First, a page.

By Martin Lederle-Ensign
Those meddling kids in Scooby-Doo never take time to see things from the villain’s perspective. If they’d just slow down for a moment, they might see that sometimes one must dress up like a monster and terrorize innocent passersby for the Greater Good. In The Ghoul of Windydown Vale, opens a new window, author Jake Burt imagines what it’s like to be behind the mask.
Copper Innskeep (three guesses what his parents do for work) is the Ghoul of Windydown Vale. By day, Copper helps his folks run Windydown Vale’s only inn–-an establishment that they had to rebuild after the previous location sank into the mud (mud is a constant threat in this story, almost a character in its own right). By night, Copper dons a fearsome, Jim Henson-esque costume and becomes The Ghoul. With terrible claws, gnashing teeth, and a haunting howl that chills the soul, he prowls the swamps and forests around Windydown. The fearsome legend of The Ghoul encourages travelers to keep to the main road. Coincidentally, this same road funnels wanderers into Windydown Vale itself, where they might purchase wares at the market or spend a night or two in comfort at the inn.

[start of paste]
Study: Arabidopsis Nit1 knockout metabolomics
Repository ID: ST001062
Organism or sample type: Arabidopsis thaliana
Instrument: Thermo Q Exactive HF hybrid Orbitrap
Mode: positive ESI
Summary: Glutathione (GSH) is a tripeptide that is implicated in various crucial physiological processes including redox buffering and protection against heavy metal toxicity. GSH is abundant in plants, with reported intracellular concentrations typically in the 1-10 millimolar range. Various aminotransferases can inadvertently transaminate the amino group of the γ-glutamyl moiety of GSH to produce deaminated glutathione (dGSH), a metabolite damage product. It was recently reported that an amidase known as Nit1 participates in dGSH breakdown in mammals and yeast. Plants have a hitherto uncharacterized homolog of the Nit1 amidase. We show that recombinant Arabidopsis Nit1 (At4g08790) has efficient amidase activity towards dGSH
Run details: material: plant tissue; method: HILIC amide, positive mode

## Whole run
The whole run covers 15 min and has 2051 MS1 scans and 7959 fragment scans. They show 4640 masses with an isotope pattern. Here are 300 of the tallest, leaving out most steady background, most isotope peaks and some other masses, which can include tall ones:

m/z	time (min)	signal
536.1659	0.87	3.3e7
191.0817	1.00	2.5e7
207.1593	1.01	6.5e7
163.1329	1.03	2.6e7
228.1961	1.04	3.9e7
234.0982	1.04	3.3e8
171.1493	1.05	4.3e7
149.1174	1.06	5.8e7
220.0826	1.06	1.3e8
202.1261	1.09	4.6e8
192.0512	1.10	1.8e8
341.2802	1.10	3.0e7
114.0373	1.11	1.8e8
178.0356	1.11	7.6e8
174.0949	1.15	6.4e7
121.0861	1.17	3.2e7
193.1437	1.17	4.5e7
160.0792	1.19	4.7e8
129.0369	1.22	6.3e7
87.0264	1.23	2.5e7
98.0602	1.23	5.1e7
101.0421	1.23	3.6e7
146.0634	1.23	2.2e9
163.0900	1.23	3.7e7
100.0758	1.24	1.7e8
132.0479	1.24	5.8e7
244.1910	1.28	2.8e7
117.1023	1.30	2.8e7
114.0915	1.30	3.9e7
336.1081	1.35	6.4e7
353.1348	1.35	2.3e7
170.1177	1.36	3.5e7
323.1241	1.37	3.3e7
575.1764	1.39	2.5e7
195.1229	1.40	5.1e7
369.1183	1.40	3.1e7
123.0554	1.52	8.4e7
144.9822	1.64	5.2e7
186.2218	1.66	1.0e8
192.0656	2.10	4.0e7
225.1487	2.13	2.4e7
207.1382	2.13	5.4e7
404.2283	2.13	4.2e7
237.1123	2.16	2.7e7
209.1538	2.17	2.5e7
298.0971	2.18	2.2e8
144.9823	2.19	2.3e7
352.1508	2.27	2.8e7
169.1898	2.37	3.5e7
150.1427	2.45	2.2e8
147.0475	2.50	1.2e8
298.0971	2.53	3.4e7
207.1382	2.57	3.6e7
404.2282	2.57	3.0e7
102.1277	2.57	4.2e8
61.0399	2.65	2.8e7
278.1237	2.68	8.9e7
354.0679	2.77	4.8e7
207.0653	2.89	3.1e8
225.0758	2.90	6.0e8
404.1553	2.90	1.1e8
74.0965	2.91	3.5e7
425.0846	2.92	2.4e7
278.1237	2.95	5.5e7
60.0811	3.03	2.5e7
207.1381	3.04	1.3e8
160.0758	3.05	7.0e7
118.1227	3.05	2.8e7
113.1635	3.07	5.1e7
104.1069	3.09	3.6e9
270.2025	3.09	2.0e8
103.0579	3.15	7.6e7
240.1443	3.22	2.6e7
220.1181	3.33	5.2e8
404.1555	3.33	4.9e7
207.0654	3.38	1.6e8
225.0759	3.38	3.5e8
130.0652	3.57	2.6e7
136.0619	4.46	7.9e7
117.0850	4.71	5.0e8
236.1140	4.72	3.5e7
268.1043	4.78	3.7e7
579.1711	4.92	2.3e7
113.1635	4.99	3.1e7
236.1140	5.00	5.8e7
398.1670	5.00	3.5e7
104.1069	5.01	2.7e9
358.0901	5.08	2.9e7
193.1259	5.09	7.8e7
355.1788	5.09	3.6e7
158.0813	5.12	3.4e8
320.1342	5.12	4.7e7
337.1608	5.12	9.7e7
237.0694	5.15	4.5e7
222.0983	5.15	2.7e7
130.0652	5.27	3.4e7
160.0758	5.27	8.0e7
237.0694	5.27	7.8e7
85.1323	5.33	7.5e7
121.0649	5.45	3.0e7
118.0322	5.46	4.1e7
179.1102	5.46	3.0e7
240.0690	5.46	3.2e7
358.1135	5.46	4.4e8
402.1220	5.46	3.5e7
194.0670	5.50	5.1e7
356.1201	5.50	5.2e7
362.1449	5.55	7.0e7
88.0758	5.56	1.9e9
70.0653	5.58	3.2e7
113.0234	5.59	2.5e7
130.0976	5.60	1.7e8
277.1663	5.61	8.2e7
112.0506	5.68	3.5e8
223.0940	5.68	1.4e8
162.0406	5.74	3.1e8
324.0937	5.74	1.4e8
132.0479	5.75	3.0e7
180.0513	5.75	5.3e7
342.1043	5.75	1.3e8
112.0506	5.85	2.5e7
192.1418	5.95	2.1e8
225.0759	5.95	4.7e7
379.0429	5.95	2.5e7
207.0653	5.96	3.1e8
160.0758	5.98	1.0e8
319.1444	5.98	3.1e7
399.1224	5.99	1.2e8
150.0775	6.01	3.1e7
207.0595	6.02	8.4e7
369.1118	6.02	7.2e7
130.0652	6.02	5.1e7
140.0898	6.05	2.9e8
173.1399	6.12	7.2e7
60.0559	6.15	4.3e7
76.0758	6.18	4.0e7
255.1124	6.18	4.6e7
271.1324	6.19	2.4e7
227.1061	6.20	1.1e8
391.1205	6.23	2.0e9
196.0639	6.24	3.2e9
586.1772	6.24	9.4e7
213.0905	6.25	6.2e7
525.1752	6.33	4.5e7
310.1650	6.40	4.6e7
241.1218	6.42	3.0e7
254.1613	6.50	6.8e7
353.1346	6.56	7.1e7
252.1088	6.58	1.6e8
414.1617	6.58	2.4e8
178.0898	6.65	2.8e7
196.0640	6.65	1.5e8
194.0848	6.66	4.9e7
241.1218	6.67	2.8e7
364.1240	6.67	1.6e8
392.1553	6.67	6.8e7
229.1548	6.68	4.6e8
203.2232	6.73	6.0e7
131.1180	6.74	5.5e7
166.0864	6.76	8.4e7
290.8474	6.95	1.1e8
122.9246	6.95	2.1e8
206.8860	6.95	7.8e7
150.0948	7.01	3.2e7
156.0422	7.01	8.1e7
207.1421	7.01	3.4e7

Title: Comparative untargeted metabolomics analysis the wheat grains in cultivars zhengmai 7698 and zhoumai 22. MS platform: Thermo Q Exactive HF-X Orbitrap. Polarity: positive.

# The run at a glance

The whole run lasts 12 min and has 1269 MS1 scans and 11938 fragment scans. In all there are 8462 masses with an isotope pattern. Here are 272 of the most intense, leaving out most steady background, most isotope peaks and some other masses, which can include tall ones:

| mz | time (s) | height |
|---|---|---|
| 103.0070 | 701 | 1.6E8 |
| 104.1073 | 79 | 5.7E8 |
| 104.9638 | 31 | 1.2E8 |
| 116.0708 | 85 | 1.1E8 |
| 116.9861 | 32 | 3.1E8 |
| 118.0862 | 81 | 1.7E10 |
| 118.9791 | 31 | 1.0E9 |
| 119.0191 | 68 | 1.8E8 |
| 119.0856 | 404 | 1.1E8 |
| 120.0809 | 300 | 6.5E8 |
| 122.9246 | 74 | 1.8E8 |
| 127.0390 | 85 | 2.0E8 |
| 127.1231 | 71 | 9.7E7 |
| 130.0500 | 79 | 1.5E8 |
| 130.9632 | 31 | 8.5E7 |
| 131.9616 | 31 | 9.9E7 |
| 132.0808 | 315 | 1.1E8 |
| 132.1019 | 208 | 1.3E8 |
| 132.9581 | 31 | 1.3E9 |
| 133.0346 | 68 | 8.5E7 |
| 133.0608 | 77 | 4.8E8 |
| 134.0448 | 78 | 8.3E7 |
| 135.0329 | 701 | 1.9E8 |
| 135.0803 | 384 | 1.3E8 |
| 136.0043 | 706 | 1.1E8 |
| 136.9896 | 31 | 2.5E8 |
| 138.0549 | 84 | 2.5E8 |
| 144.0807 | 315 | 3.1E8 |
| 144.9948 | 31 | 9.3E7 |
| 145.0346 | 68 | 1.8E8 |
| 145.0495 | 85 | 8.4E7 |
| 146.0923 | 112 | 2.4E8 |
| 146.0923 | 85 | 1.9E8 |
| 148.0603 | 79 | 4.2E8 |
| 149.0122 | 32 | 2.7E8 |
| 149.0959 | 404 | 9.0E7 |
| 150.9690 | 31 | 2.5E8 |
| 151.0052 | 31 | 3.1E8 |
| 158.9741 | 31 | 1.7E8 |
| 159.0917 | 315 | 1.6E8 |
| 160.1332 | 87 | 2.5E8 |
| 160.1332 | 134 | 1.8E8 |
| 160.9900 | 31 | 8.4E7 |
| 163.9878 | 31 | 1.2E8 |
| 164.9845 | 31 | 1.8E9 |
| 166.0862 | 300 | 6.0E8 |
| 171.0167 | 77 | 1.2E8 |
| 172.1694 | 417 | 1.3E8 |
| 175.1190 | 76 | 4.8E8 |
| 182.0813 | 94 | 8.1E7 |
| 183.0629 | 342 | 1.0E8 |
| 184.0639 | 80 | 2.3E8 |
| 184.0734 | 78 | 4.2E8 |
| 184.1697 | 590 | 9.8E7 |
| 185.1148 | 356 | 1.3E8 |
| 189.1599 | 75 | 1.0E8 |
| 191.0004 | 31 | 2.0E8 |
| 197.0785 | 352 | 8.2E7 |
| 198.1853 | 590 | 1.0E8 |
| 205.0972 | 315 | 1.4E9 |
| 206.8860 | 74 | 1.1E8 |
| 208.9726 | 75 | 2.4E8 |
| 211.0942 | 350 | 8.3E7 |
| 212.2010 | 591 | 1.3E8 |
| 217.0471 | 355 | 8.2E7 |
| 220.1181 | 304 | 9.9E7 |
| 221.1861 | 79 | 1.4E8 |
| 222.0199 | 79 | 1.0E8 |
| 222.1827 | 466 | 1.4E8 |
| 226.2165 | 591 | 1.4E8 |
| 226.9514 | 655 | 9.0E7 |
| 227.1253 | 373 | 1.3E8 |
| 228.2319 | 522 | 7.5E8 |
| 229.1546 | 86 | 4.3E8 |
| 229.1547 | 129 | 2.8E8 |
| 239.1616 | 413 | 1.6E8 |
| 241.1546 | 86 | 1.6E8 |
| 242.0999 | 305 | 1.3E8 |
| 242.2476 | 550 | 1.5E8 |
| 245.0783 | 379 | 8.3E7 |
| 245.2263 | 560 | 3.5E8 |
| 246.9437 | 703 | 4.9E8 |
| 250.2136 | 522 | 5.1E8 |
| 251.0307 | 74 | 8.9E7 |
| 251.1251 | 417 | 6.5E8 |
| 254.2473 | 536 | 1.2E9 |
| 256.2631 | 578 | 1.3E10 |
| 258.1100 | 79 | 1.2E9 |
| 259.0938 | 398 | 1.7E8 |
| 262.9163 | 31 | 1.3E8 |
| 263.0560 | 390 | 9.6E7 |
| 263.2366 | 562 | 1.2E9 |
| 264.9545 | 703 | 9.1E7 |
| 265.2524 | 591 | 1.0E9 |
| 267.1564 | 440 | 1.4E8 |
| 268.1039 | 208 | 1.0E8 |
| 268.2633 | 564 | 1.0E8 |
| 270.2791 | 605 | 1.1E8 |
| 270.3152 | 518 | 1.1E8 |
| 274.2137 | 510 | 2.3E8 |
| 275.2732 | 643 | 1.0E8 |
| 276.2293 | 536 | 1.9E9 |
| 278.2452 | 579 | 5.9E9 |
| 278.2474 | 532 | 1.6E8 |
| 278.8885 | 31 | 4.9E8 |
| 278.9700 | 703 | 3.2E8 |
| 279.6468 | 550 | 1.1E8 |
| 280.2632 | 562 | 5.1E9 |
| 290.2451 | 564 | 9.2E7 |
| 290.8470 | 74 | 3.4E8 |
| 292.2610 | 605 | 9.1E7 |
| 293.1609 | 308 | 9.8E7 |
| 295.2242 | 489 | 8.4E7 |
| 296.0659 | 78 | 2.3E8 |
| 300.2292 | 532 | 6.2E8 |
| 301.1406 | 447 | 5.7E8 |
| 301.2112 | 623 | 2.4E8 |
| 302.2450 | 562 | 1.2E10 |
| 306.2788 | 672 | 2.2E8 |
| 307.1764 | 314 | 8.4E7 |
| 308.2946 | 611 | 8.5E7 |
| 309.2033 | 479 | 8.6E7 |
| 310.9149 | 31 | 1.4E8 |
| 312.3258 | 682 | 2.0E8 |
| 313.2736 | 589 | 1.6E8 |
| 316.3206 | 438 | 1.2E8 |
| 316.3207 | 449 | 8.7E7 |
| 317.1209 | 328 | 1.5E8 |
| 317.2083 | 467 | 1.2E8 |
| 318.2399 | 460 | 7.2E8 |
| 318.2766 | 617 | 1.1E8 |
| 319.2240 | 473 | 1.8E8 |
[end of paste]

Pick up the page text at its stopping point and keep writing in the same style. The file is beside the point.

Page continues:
This strange but comfortable life is turned upside down when a traveler and his daughter arrive in town, bringing tales even taller than The Ghoul. Swindles pile up, chicanery rules the day, and it will take all of Copper’s wits to get to the bottom of a deceit that runs as deep as the mud of the Vale.
The Ghoul of Windydown Vale is a delightful, profoundly weird swamp-Gothic mystery story. It has twists and turns like you wouldn’t believe, mild spookiness, budding romance, and an intimate small-town feel that recalls both ‘Salem’s Lot and A Year Down Yonder. Jake Burt knows how to spin a yarn, and fans of Neil Gaiman, Goosebumps, and Eoin Colfer will enjoy The Ghoul of Windydown Vale.